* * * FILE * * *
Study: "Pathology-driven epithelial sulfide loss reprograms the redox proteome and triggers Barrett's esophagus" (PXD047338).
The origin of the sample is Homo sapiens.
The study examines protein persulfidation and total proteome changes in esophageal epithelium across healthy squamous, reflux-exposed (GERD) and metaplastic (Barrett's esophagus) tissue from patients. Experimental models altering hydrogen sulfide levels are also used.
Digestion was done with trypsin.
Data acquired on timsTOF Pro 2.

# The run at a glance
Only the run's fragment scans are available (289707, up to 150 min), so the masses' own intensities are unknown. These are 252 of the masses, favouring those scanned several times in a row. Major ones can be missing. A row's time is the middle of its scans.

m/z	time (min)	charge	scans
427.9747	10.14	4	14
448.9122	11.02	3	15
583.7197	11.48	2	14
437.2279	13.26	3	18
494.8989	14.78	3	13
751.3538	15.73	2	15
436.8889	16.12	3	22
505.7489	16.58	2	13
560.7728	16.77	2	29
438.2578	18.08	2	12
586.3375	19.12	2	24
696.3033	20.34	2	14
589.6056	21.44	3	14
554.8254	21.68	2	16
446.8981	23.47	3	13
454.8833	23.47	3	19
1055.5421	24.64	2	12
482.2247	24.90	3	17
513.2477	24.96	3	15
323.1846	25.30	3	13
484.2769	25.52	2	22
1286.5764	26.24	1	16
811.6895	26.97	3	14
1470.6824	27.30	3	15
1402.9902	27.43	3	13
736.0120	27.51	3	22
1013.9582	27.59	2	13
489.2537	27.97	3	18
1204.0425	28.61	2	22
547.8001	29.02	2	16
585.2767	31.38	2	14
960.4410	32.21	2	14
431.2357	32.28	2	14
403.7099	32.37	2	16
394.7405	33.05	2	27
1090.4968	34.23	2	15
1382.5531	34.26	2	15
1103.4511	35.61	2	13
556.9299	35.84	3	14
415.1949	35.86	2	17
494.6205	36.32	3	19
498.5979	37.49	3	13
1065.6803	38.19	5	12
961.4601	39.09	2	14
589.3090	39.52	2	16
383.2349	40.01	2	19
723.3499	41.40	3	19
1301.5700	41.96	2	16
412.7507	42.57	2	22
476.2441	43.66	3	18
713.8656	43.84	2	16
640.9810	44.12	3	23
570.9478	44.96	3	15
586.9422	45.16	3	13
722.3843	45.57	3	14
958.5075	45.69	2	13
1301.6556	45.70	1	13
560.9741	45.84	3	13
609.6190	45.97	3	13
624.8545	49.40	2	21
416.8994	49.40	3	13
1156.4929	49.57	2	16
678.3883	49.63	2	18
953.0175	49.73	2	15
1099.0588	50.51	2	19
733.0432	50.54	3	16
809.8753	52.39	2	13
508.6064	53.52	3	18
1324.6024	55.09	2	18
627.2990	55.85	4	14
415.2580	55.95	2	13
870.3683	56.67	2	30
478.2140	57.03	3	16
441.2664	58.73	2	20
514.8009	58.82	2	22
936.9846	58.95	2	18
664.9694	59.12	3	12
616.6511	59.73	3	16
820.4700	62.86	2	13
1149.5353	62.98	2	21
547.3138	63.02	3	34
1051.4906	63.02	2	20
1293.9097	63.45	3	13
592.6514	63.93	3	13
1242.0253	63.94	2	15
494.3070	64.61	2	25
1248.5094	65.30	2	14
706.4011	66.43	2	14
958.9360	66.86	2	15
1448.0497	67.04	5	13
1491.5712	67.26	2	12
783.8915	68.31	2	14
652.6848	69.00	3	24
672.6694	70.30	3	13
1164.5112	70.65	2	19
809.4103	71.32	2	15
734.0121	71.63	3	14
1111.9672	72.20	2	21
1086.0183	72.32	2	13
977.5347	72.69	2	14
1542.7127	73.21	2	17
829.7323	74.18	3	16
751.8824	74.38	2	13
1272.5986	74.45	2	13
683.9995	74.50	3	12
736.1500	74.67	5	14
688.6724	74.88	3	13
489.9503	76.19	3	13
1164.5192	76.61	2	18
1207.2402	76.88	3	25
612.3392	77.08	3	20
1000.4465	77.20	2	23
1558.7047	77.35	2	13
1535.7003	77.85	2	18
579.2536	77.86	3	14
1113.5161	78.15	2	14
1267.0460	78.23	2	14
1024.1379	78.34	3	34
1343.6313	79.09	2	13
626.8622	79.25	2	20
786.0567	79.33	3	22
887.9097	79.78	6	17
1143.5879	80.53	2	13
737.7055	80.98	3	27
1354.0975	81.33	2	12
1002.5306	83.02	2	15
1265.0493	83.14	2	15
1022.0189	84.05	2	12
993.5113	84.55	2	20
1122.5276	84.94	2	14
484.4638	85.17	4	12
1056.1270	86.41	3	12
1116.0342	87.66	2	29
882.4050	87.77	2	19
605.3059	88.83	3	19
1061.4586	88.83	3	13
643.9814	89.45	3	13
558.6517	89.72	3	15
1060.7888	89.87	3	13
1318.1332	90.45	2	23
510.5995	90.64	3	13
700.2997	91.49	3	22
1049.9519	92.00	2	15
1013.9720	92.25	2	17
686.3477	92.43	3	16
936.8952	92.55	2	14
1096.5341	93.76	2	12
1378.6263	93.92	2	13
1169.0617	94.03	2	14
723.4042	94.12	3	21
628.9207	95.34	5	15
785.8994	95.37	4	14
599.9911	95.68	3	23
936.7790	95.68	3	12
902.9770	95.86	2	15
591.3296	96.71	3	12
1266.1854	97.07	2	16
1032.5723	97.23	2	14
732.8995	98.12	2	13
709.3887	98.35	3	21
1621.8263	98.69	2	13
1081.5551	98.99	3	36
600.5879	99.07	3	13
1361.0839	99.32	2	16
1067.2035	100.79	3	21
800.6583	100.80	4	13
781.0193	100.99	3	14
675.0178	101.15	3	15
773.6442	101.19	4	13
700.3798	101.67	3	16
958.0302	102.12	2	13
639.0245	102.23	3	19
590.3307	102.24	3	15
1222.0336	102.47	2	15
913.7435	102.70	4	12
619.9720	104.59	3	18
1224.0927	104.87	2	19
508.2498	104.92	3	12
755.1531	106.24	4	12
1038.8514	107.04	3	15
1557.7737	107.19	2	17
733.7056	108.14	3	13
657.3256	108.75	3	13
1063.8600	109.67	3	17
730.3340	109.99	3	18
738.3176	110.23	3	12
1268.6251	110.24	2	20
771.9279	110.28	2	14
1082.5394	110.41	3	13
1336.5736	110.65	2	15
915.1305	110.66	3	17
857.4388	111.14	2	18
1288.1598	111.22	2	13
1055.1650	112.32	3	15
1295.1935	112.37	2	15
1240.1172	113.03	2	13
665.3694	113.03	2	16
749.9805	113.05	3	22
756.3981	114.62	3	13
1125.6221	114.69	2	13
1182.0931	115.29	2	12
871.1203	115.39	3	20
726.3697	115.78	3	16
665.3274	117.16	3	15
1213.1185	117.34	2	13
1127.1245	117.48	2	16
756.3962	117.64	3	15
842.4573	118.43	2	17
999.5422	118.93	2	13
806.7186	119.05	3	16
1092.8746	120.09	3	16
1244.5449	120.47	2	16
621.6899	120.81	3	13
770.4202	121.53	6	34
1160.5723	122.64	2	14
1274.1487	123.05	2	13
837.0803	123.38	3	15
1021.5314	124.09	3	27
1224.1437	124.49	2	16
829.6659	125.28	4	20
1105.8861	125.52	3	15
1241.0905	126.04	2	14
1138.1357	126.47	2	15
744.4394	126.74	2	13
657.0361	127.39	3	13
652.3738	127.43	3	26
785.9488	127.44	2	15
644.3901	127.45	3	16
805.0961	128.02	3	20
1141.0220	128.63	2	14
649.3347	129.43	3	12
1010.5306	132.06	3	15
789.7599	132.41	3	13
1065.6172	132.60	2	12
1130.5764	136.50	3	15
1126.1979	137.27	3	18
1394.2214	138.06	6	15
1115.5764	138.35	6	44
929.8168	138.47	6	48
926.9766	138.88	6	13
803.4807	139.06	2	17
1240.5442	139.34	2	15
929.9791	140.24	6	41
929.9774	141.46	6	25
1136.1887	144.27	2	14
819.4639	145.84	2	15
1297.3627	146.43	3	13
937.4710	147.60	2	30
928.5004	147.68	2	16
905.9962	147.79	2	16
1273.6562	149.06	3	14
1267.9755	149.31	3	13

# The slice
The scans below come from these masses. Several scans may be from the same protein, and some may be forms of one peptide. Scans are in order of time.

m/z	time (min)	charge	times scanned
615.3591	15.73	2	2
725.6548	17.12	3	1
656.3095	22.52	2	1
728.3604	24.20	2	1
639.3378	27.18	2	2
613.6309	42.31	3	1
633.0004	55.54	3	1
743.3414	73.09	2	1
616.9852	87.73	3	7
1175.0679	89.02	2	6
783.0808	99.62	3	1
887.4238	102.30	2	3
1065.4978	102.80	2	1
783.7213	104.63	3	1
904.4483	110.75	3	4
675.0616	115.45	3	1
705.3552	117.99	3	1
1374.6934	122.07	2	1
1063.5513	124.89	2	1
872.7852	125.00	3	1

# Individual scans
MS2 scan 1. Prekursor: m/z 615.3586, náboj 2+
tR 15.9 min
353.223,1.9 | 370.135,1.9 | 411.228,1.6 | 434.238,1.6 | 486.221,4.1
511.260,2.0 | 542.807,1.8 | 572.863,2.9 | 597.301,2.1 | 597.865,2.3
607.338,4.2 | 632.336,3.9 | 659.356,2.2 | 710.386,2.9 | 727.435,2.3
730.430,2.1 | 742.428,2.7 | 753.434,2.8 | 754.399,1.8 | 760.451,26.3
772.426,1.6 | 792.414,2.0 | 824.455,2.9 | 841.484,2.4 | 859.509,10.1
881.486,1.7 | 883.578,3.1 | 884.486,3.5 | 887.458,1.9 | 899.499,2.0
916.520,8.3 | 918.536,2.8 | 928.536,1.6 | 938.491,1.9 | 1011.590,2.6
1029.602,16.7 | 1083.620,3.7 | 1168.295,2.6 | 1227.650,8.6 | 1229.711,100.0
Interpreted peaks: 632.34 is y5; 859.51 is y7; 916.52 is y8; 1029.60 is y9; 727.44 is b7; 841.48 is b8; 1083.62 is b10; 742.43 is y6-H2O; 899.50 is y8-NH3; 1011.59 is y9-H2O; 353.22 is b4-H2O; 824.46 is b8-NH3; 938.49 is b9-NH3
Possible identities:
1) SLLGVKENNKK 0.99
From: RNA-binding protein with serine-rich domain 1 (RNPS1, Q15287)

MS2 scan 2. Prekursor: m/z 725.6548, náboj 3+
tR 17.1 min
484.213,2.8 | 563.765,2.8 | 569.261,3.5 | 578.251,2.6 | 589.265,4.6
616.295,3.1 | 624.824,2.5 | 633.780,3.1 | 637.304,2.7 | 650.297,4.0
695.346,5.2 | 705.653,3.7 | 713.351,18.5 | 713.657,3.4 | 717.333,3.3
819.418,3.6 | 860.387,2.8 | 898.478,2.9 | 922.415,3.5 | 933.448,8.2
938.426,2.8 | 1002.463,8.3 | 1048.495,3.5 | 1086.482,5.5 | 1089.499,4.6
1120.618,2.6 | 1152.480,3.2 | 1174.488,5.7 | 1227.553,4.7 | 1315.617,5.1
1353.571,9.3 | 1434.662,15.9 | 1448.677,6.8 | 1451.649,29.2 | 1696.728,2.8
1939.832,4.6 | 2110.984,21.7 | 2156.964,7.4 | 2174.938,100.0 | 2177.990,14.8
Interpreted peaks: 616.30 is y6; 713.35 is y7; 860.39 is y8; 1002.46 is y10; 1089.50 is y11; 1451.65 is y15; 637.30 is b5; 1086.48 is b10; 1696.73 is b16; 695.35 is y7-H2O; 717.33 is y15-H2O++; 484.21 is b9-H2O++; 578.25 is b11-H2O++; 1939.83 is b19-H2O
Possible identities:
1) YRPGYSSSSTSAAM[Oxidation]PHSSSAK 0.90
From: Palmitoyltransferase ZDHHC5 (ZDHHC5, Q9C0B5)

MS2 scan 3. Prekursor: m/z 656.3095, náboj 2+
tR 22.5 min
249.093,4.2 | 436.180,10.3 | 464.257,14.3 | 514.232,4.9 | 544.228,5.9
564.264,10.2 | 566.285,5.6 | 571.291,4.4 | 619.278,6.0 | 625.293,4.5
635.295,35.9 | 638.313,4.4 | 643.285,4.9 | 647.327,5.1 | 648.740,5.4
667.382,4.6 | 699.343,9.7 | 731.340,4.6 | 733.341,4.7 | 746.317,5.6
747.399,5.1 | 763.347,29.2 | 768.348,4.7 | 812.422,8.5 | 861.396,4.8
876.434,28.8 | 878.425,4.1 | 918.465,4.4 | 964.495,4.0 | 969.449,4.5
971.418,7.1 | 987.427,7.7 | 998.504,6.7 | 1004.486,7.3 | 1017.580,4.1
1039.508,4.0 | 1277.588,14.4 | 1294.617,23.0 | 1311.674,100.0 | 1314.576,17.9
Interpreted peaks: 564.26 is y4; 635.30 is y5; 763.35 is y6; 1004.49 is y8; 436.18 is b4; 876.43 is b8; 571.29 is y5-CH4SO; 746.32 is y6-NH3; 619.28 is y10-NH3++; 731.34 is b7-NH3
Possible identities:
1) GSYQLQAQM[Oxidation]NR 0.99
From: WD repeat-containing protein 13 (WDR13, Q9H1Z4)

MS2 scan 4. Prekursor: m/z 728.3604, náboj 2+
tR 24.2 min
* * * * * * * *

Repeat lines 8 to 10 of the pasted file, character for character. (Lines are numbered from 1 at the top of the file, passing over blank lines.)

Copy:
m/z	time (min)	charge	scans
427.9747	10.14	4	14
448.9122	11.02	3	15